How to Set Silverware

Laying out silverware in a specific way may seem at first like much ado about nothing, but it can really add to both the visual appeal and functionality of your dining table. This article tackles many of the questions you’re likely to have about setting silverware for a variety of casual, semi-formal, and formal events. So if you’re suffering from “soup spoon anxiety,” fear not—you’ve come to the right place!


[Edit]How do I decide what to set out?

  1. Only set out silverware that will be used during the meal. Don’t overcomplicate things! If the meal you’re serving doesn’t include soup, don’t bother setting out any soup spoons. Likewise, if only one fork is needed, only set out one fork per person. Let your menu be your guide.[1]
    Set Silverware Step 1 Version 2.jpg
    • So, does that mean that if you’re serving food that doesn’t require any utensils, you shouldn’t bother setting any out? You might go that route, but you might also see it as a common courtesy to set out a knife and fork just in case.
    • Setting out unnecessary silverware just confuses your guests—they’ll have no idea what to use that little fork for!

[Edit]What goes to the left and right of the plate?

  1. Set the fork to the left, the spoon and knife to the right. This is the basic rule for most styles of silverware setup. That said, when you get into more formal silverware settings, certain spoons, knives, and forks might be placed above the plate as well. But even then the primary dining silverware typically follows the forks to the left, knives and spoons to the right setup.[2]

    • There’s really only one time you’ll want to set a fork to the right of the plate: if you’re serving a meal that requires the use of an oyster fork.

[Edit]How do I order the items on the left and right?

  1. The silverware you’ll use first should be furthest from the plate. In other words, you should work your way in towards your plate as you pick up the main pieces of silverware for your meal. So, if the salad course is coming before the main course, set the salad fork to the left of the main course fork.[3]

    • This standard outside-to-inside setup signals to diners which pieces of silverware they should use for each course.

[Edit]It’s not silverware, but where does the napkin go?

  1. Place the napkin to the left of the plate—or on it, if you prefer. Some table-setters really like to set the napkin on top of the plate, but putting it to the left of the plate is the classic and still most common setup. You then run into another table-setter dispute: should you put the silverware on the left on top of the napkin or to the inside of it? The classic setup avoids putting the silverware on top, but it’s become increasingly acceptable to put the silverware on the napkin.[4]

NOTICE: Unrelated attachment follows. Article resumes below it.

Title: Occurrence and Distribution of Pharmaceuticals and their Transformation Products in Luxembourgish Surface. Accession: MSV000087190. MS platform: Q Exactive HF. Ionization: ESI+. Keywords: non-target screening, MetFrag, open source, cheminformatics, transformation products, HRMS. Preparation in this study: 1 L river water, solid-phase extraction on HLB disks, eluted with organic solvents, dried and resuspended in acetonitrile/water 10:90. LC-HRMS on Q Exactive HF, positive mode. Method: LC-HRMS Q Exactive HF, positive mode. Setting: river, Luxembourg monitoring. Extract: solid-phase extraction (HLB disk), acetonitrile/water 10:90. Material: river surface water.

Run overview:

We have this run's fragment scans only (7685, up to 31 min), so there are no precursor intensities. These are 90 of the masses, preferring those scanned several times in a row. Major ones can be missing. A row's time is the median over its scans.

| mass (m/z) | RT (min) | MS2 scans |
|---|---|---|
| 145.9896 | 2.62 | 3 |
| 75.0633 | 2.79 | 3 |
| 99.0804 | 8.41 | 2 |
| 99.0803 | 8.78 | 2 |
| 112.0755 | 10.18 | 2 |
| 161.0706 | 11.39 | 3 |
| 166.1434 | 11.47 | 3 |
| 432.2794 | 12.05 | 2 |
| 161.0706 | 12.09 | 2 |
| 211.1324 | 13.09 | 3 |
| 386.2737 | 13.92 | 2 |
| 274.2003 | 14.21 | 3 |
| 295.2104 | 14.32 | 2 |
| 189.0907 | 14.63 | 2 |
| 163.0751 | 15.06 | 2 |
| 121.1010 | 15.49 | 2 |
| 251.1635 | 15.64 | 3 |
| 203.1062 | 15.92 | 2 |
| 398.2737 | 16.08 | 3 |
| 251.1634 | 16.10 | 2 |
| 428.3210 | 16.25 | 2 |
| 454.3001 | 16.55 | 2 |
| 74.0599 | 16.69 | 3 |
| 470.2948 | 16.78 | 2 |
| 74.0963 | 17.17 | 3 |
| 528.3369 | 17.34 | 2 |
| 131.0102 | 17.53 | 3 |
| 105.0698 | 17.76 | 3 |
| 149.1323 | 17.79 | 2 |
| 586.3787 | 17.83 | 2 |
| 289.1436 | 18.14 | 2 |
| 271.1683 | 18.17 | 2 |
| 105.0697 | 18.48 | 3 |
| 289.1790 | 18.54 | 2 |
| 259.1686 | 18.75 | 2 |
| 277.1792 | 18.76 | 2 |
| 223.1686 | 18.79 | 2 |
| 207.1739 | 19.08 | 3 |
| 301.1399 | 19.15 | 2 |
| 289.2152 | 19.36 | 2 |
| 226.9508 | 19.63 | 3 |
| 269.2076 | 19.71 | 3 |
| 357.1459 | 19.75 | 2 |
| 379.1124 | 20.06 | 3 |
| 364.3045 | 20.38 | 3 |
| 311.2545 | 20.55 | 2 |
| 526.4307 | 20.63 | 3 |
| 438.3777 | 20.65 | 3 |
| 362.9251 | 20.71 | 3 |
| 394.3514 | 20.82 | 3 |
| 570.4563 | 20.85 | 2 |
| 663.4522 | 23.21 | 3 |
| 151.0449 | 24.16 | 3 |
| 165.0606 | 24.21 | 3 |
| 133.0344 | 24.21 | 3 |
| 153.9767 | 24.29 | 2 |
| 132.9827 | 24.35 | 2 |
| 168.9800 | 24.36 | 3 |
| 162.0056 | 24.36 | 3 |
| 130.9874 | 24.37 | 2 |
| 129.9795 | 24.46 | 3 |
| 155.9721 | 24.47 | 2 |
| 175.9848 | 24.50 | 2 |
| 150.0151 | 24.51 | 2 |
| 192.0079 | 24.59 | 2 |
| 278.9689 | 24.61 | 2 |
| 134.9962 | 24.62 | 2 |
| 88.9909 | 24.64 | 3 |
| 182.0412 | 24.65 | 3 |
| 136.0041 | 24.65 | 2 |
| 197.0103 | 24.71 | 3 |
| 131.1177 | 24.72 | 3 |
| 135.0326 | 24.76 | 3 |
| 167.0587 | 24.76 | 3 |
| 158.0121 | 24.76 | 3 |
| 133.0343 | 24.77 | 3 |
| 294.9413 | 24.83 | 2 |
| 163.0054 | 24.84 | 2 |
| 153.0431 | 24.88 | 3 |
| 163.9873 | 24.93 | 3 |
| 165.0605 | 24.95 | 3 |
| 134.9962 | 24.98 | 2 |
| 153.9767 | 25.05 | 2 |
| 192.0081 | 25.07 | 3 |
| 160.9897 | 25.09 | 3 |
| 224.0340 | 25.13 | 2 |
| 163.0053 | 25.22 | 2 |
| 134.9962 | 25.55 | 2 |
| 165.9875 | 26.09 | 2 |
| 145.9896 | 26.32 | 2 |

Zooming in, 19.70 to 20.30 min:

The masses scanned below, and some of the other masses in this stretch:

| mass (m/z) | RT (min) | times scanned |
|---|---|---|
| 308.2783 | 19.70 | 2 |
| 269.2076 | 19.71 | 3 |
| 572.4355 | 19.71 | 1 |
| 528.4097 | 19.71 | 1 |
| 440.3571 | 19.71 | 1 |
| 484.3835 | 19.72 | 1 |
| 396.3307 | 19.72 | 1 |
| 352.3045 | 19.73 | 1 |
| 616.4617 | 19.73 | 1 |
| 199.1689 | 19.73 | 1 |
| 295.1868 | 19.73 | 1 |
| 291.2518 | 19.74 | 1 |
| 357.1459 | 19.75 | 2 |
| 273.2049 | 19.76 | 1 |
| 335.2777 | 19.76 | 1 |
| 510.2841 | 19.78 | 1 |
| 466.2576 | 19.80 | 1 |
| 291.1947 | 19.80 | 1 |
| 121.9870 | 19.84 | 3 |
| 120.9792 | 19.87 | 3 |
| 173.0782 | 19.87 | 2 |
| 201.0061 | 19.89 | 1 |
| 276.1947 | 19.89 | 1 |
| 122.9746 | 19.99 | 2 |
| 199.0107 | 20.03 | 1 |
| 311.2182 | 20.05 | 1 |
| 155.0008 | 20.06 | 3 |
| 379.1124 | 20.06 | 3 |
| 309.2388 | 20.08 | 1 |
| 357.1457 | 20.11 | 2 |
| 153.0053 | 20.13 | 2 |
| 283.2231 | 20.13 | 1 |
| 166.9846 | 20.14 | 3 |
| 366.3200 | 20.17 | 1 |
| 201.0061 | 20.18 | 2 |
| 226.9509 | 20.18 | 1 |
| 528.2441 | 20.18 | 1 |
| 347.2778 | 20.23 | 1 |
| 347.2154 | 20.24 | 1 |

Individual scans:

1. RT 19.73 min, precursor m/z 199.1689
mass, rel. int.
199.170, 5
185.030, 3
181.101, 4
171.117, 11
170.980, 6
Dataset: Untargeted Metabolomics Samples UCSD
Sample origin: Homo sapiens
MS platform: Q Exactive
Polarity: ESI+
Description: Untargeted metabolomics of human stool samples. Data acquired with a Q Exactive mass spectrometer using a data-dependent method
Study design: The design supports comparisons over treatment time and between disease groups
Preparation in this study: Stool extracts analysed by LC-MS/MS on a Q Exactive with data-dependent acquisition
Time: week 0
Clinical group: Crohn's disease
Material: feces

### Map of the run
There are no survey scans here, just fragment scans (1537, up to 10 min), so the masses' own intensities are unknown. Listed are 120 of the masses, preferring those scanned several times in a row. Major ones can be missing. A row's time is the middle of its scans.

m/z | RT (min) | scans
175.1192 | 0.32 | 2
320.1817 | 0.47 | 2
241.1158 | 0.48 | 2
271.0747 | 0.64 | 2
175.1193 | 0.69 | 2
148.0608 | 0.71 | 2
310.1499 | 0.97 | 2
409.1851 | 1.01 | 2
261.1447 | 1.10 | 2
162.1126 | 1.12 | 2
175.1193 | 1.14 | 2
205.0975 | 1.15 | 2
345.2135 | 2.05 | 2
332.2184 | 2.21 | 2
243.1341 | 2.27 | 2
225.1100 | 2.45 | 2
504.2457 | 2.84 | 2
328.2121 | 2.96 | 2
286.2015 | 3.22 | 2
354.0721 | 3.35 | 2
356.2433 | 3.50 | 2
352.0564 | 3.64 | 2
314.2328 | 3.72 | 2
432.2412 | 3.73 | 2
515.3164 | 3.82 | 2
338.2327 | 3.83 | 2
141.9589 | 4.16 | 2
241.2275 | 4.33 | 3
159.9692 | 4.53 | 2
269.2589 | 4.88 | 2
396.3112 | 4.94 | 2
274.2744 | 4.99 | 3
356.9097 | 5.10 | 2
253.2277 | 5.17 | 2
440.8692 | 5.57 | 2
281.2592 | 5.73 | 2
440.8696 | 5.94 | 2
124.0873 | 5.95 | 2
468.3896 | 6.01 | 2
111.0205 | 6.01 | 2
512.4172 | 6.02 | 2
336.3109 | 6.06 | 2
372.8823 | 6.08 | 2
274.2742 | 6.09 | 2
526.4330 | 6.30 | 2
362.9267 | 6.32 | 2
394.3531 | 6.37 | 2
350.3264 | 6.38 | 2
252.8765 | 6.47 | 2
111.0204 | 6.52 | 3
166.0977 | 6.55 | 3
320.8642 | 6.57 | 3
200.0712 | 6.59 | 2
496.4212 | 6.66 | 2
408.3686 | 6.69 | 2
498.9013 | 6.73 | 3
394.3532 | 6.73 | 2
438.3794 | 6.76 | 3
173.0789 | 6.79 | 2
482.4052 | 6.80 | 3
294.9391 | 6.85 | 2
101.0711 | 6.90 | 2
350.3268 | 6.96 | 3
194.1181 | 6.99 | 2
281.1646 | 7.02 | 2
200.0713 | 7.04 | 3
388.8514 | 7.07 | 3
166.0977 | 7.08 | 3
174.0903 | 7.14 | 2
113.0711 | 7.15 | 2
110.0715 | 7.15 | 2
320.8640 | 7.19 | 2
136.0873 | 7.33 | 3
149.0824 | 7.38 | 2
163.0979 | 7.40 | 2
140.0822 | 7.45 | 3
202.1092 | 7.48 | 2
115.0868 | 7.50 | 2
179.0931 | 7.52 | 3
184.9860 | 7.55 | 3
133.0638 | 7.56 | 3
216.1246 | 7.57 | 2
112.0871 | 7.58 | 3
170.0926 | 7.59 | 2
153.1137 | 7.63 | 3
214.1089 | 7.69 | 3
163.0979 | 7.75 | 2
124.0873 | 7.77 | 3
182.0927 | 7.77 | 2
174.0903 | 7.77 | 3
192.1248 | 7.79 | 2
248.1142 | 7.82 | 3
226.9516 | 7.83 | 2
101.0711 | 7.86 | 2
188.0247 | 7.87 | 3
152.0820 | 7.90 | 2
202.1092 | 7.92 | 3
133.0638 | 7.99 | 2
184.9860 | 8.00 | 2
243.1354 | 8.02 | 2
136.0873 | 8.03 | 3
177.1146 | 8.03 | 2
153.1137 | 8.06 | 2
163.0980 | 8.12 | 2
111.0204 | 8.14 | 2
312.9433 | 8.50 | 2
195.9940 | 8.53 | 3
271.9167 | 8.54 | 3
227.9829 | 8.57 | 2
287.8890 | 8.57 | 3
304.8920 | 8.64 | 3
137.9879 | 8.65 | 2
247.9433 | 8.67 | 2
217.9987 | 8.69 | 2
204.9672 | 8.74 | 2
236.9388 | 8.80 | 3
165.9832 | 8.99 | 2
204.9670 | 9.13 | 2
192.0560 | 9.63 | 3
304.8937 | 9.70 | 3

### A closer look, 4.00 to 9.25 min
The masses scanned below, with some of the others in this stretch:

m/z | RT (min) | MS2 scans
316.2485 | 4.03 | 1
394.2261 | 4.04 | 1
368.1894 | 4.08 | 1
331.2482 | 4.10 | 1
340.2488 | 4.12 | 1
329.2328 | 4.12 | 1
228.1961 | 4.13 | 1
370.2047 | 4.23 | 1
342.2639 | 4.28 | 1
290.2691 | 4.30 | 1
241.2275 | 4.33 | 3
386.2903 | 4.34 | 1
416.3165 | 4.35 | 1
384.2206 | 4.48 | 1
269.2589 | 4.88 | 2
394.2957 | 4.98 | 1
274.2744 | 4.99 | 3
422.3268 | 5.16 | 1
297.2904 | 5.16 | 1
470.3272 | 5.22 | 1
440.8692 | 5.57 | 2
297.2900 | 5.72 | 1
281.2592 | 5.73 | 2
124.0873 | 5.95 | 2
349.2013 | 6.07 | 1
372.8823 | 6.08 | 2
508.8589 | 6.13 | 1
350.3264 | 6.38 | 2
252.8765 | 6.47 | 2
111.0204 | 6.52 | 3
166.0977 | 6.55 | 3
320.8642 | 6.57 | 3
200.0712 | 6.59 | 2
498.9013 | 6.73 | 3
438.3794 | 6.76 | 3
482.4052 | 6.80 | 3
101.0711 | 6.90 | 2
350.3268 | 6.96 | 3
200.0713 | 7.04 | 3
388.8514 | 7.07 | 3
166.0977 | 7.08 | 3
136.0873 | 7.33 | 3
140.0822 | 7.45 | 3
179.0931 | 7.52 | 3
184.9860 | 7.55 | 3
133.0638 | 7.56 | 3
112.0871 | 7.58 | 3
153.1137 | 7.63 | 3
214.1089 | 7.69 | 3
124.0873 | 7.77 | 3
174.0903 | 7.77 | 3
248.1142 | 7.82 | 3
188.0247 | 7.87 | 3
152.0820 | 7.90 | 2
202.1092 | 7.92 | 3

• Here's the one thing everyone seems to agree on: don’t set the napkin to the right of the plate!

[Edit]Which way should the knife blade point?

  1. Set knives so their blades are facing the plate. If you’ve never put much thought to how you set out silverware before, little details like this one might seem like nitpicking. But there really is a functional reason here! Think about it: with the knife blade pointed inward toward the plate, it’s ready to use when you pick it up in your hand.[5]

    • If you’re including a butter knife, put it on top of the bread plate placed above and to the left of the dining plate. Set it so the blade is on the left side of the bread plate and is facing toward the diner—this puts it in the correct position for a right-handed person to use without turning it over.

[Edit]How close to the plate should I set silverware?

  1. Place the closest silverware about from the plate. No, you don’t have to get out your ruler, but this general distance is both pleasing to the eye and functional. Place the additional pieces of silverware slightly closer to each other—around apart—with the aim of keeping the entire place setting around wide.[6]
    Set Silverware Step 6 Version 2.jpg

[Edit]Should the silverware line up with the plate?